“How does the personal identity of a judge make a difference to law and legal systems?” That was the lingering question that sparked Dr Heather Roberts’ return to academia and one she seeks to answer in an upcoming research project.
Liz Curran writes the lead letter in The Age on yet another review by the Victorian government into the youth justice system.
Sixty-year-old Fiona Tito-Wheatland wanted to connect with other older students, so she started the Older Wise Learners Facebook group. It now has now has 525 members from universities across the world who can talk about anything from age discrimination or technology to the anxieties that come with doing a PhD.
When Linda Kirk taught law in the 1990s, migration and refugee law courses weren’t offered as electives. But becoming a Senator in the post-9/11 era of 2002 until 2008 set her on a path that will take her to the Refugee Law Initiative in London later this year.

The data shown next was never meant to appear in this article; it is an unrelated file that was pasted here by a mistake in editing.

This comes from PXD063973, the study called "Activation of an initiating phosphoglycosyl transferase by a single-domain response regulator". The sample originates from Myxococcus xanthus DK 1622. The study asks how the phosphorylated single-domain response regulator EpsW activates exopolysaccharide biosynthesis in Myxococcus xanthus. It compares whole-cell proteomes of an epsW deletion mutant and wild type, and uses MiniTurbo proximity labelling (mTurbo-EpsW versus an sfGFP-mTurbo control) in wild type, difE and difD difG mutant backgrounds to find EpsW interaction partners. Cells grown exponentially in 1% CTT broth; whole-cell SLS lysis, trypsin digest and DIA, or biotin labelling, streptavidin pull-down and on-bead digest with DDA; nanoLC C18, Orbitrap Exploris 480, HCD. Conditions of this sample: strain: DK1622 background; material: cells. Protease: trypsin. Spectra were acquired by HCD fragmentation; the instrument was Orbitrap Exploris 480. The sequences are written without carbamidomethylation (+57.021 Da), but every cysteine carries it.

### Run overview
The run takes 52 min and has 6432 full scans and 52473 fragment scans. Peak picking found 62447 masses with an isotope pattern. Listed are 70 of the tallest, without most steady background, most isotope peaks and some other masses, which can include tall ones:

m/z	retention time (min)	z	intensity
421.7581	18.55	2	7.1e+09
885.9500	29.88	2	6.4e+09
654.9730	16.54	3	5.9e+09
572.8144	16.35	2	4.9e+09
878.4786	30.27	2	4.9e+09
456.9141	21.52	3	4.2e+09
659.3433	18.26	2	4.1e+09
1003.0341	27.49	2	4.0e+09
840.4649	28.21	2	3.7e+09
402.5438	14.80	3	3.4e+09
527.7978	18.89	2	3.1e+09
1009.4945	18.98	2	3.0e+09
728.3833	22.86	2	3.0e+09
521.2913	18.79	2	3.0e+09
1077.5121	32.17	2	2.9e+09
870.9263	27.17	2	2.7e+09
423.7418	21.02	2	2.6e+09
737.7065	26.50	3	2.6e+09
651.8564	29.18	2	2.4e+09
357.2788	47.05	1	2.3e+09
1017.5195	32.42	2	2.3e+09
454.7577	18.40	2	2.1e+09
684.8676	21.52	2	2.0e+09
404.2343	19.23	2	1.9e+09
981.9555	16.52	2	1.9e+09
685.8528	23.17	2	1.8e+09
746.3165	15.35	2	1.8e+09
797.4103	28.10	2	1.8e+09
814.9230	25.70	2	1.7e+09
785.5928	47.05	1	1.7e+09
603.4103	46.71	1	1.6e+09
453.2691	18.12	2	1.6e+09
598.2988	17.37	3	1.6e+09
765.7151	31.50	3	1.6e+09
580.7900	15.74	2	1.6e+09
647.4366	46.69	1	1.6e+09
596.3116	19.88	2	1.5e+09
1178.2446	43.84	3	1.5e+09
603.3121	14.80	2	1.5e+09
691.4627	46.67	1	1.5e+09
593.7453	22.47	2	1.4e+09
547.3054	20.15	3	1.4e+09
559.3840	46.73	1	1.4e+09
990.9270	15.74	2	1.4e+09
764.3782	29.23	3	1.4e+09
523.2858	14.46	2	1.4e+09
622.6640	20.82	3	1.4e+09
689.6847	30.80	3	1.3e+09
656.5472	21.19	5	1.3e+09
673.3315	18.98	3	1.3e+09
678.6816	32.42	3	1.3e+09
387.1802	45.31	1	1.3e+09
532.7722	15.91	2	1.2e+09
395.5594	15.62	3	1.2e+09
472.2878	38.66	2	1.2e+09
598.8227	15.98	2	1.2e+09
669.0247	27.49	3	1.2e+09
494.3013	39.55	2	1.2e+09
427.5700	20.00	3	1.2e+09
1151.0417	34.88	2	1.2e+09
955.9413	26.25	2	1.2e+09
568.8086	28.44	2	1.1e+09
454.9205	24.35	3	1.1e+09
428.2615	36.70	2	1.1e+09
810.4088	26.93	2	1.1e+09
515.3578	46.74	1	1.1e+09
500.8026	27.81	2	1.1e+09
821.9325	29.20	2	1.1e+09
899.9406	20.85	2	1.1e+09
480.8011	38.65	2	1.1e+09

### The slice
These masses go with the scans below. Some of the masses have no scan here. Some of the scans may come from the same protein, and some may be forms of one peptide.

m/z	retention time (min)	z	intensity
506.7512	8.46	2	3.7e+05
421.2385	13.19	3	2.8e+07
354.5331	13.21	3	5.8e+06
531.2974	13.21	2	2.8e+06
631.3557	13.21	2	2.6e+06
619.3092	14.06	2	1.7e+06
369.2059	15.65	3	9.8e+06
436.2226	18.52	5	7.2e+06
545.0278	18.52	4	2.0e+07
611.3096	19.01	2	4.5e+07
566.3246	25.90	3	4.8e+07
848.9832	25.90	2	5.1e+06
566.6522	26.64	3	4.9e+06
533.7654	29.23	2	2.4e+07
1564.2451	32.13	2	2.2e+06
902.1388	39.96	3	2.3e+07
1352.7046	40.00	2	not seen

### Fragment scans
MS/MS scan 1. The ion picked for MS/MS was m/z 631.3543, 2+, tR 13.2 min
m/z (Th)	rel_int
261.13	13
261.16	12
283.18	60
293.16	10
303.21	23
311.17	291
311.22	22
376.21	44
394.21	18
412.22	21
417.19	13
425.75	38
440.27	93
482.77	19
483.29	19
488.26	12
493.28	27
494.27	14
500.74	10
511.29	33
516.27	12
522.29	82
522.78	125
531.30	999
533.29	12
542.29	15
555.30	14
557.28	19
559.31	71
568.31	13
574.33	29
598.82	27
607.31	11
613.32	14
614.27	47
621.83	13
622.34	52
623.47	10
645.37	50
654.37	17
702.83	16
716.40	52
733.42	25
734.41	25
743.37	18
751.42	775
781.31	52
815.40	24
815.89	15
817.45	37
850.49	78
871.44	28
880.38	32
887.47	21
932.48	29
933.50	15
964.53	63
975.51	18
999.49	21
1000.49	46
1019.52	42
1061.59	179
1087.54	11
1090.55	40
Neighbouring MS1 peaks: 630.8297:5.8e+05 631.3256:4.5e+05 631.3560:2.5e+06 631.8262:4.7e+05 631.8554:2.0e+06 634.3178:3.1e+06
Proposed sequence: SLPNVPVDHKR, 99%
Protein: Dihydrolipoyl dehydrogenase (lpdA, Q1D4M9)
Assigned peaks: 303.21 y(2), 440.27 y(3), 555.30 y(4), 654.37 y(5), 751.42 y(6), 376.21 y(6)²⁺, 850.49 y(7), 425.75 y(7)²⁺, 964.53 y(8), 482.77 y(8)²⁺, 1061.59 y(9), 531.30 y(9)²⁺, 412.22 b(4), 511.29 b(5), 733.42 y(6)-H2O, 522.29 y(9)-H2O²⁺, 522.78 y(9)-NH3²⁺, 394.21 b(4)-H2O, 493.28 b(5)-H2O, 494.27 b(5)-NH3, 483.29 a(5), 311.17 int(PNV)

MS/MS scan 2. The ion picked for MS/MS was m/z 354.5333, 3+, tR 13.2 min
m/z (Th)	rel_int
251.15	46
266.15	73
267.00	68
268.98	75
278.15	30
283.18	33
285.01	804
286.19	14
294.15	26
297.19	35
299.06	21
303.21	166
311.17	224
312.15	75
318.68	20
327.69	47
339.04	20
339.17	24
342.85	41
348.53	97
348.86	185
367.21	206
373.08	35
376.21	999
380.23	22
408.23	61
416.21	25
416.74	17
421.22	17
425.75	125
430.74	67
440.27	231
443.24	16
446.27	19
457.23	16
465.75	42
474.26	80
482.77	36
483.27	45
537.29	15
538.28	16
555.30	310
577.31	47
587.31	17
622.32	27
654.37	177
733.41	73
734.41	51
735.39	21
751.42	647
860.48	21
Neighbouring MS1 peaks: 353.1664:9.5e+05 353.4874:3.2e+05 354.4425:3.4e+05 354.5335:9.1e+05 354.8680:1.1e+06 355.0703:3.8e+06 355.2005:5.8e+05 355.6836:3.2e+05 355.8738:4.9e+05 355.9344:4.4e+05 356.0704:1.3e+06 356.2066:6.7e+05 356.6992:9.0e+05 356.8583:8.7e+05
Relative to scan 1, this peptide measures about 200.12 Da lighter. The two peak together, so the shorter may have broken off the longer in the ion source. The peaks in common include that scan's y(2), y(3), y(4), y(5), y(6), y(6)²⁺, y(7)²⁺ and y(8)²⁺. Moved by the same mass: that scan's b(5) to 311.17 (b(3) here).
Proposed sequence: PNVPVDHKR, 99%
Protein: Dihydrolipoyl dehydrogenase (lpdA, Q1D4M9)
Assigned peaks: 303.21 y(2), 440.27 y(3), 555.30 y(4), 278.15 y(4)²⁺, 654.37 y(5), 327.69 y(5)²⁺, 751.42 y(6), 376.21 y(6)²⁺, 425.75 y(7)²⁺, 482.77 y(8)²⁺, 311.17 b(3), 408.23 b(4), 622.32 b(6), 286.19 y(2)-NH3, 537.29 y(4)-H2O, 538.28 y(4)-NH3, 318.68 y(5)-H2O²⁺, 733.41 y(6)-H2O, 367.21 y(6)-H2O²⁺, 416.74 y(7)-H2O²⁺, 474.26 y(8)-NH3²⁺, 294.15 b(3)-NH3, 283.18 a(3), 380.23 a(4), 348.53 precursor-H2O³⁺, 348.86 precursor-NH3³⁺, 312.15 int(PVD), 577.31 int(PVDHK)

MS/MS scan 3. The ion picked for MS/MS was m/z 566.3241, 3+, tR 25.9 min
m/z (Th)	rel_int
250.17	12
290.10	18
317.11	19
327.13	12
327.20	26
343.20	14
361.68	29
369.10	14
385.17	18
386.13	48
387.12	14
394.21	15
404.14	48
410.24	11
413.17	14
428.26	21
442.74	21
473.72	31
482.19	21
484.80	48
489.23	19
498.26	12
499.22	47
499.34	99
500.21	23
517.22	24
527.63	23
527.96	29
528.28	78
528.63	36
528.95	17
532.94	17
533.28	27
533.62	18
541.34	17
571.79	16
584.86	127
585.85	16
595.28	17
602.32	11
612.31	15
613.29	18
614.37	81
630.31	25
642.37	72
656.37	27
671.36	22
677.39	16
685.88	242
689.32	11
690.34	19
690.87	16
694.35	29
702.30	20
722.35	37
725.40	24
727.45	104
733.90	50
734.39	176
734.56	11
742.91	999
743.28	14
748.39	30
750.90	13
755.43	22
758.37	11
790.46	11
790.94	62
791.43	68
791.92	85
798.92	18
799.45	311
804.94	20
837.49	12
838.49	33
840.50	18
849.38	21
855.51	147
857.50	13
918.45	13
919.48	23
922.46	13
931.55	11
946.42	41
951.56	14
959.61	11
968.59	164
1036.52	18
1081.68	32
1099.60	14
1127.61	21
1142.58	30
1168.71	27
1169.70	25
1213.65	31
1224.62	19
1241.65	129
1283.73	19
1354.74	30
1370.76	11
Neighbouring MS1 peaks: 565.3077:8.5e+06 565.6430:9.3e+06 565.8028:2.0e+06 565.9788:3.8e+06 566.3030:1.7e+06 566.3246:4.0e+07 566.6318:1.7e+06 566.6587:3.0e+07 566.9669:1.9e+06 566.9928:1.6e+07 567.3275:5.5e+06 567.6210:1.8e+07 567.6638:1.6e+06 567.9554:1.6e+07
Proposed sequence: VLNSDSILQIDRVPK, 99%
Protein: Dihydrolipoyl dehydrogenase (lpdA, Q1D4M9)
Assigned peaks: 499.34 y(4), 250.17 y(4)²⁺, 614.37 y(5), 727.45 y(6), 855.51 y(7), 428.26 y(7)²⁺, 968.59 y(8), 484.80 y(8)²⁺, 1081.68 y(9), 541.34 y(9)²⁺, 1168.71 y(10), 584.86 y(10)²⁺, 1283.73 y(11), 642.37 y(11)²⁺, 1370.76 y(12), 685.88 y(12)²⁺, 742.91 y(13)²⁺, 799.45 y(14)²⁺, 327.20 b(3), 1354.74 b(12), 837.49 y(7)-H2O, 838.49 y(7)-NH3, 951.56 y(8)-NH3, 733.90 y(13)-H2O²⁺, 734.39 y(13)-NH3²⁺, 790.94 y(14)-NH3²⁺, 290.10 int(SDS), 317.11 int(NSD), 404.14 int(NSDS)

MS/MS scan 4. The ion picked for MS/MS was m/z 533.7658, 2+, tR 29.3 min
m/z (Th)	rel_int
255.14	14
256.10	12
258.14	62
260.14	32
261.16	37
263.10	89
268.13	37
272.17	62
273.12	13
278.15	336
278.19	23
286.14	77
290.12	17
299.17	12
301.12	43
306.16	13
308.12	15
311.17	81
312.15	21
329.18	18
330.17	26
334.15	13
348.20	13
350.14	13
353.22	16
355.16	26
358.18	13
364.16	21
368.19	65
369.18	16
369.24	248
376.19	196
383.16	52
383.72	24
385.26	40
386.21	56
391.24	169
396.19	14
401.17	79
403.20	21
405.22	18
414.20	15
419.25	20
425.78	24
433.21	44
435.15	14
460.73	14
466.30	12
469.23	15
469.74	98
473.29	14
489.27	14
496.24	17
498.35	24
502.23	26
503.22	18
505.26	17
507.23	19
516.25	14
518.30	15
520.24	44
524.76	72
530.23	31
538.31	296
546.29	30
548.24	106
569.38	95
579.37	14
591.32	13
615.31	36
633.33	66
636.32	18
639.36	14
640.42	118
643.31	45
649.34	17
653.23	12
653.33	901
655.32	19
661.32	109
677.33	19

Honorary Professor Peter Bailey AM OBE worked closely with seven prime ministers over four decades and at age 59 he swapped policy for teaching and research at the ANU College of Law. This week, after 30 years at ANU Law, Professor Bailey will finally retire.
Isabelle Reinecke (LLB (Hons) ’11, BSc (Psych) ’12) has been awarded a Churchill Fellowship, to be taken up in 2017.
Heather Cork was awarded a Summer Research Scholarship exploring whistle-blowing in the private sector before beginning her Honours semester at the ANU College of Law.
The ABC announced a major re-branding strategy for its capital city radio stations earlier this month. Radio Adelaide objected. Brett Walker from ANU College of Law explains some legal complexities behind the case.
The Australian government has introduced legislation that seeks to permanently ban asylum seekers and refugees who arrived by boat from entering Australia.
On Friday 2 December a conference celebrating the achievements of Michael Coper will be held in the Common Room, University House. Michael is a “big picture” person whose vision has always focused on the future. The conference’s title, “New Ways Forward”, with its tone of energy and optimism, could not be more fitting for an event celebrating the career of Michael Coper and reinforcing the continuing beneficial effects of his achievements.